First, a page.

Sunday, September 8, 2013
On September 8, 1713 Pope Clement XI issued the apostolic constitution Unigenitus Dei Filius, condemning 101 erroneous propositions of the Jansenist theologian Pasquier Quesnel. Three hundred years later, the largest U.S. collection of contemporary sources on the reception of Unigenitus has been cataloged and made accessible to scholars by the Rare Books and Special Collections department at the Catholic University of America. With 771 titles already cataloged, the bulk of the Albani family's collection Miscellanea Relativa alla Bolla Unigenitus has come under review, but more pamphlets continue to be discovered along with extensive monographs relating to Jansenism, anti-Jansenism and the Pope's ill-fated bull.
Clement issued the constitution reluctantly at the urging of Louis XIV, but that monarch died less than two years after its promulgation, depriving the Pope of the support Louis had promised to guarantee the bull's acceptance as a law of the French church and state. The complexities of the lengthy and often rancorous propaganda battle that followed are underscored by the pamphlets, broadsides and manuscripts assembled by the Pope's family. Lawyers, theology professors, bishops, and ordinary laymen gave vent to their opinions on an unprecedented scale, and on both sides of the pro- and anti-Unigenitus divide. But the Albani family collected the writings of friends and foes alike. Works by archbishop Jean Joseph Languet de Gergy, (1677-1753) the indefatigable "athlete of the Constitution" are balanced by those of the Jansenist bishop Jean Soanen (1647-1740), deposed and imprisoned at the age of 80 for his appellant views. In one pamphlet a perplexed dame de qualité writes to inquire whether she ought to abandon her appellant confessor for one more orthodox, while the ladies of Pontoise send a collective letter to the Jesuit general complaining that one of his clergy forbids them to read scripture. Jansenist and appellant literature is banned by French pro-Constitution bishops, whose own pastoral letters are condemned to burning by governmental arrêts. From the safe distance of three centuries the reader is likely to conclude that neither side had a monopoly on truth or justice.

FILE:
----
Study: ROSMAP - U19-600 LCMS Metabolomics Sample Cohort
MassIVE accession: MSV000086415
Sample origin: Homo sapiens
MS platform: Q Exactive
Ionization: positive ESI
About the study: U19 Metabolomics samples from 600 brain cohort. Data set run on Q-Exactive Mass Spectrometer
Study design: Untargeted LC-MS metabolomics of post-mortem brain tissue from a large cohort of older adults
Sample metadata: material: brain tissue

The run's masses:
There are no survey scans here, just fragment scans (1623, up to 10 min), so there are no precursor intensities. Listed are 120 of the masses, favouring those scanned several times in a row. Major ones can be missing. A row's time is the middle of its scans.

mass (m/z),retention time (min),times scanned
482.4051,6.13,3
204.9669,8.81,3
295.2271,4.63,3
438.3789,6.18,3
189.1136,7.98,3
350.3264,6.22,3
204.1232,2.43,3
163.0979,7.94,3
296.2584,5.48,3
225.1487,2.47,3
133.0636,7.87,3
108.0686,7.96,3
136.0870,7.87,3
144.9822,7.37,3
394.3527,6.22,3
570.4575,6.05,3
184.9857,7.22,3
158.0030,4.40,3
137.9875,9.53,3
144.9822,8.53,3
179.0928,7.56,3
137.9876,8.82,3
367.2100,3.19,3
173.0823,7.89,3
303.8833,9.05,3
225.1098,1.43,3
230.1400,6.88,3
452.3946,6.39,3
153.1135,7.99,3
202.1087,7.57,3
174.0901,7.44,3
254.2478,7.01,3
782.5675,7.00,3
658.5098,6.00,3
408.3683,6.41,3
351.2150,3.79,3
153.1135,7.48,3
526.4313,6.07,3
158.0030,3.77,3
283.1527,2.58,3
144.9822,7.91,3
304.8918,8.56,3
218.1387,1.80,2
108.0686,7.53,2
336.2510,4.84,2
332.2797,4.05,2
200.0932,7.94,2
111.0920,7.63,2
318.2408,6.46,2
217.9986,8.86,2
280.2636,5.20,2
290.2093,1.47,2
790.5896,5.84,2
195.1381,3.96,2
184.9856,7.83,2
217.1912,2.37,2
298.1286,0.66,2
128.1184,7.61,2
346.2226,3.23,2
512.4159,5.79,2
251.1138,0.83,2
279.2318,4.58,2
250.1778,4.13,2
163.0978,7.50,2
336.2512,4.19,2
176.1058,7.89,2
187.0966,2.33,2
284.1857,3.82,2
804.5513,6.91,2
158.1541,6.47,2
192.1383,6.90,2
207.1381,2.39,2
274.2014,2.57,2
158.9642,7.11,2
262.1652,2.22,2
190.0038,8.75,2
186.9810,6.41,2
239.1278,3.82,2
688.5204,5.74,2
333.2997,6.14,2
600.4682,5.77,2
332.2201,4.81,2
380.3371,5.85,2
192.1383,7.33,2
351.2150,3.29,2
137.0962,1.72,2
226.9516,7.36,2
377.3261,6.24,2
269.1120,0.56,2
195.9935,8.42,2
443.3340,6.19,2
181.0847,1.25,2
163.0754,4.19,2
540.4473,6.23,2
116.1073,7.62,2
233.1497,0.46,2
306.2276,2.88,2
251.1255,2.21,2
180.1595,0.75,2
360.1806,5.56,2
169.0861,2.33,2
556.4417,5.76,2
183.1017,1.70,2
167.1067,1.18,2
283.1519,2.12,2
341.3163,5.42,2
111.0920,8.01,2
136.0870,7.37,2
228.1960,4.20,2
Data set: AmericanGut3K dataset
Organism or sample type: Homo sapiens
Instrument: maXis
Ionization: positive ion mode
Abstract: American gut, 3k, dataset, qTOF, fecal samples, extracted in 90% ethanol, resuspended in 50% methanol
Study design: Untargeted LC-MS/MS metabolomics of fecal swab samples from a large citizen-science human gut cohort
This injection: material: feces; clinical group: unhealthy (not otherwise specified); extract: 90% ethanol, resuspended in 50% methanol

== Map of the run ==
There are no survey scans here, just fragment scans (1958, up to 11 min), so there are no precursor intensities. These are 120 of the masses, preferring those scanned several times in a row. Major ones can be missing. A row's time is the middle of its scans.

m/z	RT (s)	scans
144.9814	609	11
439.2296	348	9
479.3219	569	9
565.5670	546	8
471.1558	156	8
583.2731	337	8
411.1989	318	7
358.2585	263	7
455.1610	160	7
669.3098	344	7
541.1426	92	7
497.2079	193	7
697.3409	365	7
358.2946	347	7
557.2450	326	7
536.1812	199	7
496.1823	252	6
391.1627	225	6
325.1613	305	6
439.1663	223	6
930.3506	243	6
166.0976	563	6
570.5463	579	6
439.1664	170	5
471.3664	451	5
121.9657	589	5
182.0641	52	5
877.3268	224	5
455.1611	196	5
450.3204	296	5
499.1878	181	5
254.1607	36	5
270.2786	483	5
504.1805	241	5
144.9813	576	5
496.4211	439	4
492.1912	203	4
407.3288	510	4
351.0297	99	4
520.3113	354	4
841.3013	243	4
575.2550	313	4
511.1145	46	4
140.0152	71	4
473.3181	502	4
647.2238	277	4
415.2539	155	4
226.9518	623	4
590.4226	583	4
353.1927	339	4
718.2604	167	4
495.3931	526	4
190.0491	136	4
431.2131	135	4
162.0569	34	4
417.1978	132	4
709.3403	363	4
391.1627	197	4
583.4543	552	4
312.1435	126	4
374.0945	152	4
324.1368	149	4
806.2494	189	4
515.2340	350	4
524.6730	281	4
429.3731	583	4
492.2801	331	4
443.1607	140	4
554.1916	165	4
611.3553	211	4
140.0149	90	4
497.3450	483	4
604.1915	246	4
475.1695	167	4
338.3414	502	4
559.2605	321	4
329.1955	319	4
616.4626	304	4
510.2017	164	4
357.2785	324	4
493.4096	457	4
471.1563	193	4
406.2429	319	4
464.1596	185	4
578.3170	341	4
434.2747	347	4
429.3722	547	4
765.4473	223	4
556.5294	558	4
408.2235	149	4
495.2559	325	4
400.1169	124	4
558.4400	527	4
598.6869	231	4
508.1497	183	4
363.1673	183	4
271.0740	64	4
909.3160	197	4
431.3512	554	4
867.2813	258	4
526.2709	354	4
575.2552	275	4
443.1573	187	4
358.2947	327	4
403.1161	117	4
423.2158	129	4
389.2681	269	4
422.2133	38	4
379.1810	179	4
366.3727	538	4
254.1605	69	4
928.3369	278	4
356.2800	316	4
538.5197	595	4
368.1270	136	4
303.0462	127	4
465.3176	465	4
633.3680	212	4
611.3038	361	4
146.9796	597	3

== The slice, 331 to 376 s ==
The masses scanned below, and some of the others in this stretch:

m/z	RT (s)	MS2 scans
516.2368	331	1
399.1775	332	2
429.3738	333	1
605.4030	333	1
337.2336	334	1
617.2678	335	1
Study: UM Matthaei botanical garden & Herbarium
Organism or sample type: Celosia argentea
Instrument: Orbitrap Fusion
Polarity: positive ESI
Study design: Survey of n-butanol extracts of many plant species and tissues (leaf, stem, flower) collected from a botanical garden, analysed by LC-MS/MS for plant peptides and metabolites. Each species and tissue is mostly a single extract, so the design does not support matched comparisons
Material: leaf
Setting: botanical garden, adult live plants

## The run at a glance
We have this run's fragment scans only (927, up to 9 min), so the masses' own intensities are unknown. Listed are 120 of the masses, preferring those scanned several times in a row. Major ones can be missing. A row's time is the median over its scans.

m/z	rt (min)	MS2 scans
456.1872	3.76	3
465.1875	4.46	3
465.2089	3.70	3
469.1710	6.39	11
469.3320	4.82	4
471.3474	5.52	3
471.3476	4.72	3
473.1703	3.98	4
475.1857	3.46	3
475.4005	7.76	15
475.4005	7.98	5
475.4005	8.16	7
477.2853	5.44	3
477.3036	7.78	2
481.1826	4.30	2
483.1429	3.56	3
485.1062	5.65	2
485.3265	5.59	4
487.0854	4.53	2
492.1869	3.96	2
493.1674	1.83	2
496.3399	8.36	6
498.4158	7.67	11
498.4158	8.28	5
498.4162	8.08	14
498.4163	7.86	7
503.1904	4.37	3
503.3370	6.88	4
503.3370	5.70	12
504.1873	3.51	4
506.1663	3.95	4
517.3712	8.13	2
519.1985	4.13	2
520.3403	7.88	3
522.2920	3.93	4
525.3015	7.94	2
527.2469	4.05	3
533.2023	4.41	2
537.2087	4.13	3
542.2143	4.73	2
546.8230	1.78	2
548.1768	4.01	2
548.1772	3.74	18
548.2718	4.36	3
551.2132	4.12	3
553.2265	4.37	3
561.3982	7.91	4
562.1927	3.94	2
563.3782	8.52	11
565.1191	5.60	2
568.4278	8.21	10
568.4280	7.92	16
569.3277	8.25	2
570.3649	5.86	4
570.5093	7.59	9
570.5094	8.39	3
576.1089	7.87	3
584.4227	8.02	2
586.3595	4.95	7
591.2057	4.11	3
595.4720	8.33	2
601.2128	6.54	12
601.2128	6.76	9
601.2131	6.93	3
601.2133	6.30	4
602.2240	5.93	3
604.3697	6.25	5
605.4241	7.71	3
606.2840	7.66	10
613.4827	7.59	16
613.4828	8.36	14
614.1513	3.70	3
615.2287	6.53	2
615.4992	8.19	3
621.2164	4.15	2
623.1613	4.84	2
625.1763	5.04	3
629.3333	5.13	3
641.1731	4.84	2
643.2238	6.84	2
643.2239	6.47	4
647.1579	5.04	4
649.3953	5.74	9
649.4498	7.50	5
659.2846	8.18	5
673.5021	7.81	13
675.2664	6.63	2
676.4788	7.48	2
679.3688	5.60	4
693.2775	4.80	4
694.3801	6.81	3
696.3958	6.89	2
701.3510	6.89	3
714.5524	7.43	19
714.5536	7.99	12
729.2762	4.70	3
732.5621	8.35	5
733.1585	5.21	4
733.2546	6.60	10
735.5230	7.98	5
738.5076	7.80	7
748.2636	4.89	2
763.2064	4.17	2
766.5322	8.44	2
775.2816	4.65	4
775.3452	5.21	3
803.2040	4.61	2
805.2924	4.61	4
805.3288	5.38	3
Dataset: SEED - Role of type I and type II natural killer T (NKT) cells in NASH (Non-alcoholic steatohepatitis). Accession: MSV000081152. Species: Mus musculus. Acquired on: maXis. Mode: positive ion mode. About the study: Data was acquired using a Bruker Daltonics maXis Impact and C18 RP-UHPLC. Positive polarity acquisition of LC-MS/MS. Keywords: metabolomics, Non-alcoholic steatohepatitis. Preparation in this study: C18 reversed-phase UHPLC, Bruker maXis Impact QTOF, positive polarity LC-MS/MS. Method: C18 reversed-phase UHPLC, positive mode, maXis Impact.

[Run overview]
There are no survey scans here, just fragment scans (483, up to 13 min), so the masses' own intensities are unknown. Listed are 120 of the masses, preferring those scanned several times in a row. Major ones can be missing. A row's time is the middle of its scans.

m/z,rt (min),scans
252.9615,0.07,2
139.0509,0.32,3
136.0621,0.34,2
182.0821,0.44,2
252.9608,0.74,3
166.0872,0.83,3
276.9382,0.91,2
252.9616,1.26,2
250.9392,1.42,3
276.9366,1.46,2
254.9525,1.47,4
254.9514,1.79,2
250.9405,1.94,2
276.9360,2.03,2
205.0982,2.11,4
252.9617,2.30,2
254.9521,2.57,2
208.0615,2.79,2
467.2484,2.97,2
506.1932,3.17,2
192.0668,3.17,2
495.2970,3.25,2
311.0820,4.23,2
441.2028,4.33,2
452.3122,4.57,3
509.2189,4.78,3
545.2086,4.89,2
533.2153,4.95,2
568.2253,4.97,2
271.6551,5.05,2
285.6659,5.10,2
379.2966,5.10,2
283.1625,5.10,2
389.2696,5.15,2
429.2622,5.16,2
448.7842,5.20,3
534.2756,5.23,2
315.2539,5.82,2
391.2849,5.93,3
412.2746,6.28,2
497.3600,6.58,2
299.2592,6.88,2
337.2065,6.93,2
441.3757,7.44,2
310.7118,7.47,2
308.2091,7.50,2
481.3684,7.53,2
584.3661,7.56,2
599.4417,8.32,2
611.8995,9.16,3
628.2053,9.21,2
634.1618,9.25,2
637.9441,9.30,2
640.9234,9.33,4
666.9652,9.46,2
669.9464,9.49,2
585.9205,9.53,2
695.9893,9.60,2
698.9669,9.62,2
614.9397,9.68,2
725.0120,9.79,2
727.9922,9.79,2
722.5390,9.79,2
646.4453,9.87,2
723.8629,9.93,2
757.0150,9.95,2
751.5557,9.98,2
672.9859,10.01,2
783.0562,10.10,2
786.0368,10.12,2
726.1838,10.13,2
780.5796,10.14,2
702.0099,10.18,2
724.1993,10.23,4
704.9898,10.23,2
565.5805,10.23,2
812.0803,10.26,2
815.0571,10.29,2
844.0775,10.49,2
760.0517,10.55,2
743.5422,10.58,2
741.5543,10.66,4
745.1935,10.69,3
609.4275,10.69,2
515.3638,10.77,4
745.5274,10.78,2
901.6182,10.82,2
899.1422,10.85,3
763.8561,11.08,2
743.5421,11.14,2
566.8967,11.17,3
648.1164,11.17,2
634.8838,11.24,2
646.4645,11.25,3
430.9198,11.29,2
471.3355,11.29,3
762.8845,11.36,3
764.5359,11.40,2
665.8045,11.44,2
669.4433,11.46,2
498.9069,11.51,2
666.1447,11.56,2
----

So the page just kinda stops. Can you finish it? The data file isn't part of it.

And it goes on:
What also emerges from a study of these sources, is the imprecise meaning of the terms "Jansenism" or "Jansenist." Derived from the name of a seventeenth-century Belgian theologian, Cornelius Jansen, the term has been broadly applied to many who never read his controversial interpretation of Saint Augustine. At best a label of convenience, "Jansenism" obscures theological nuances and blurs political differences, especially by the eighteenth century when opposition to Unigenitus was rooted as much in Gallicanism, the long-standing French resistance to papal authority, recently codified in the Four Articles adopted by the 1682 Assembly of the Clergy. Wherever possible more specific subject headings have been used in cataloging this material, although the arbitrary and unsatisfactory but more familiar "Jansenist" term will continue to be applied to appellants, convulsionaries, anti-Jesuits, Gallican parlementarians, devotees of Deacon François de Paris and other species who contributed to the fascinating diversity of 18th-century French Catholicism.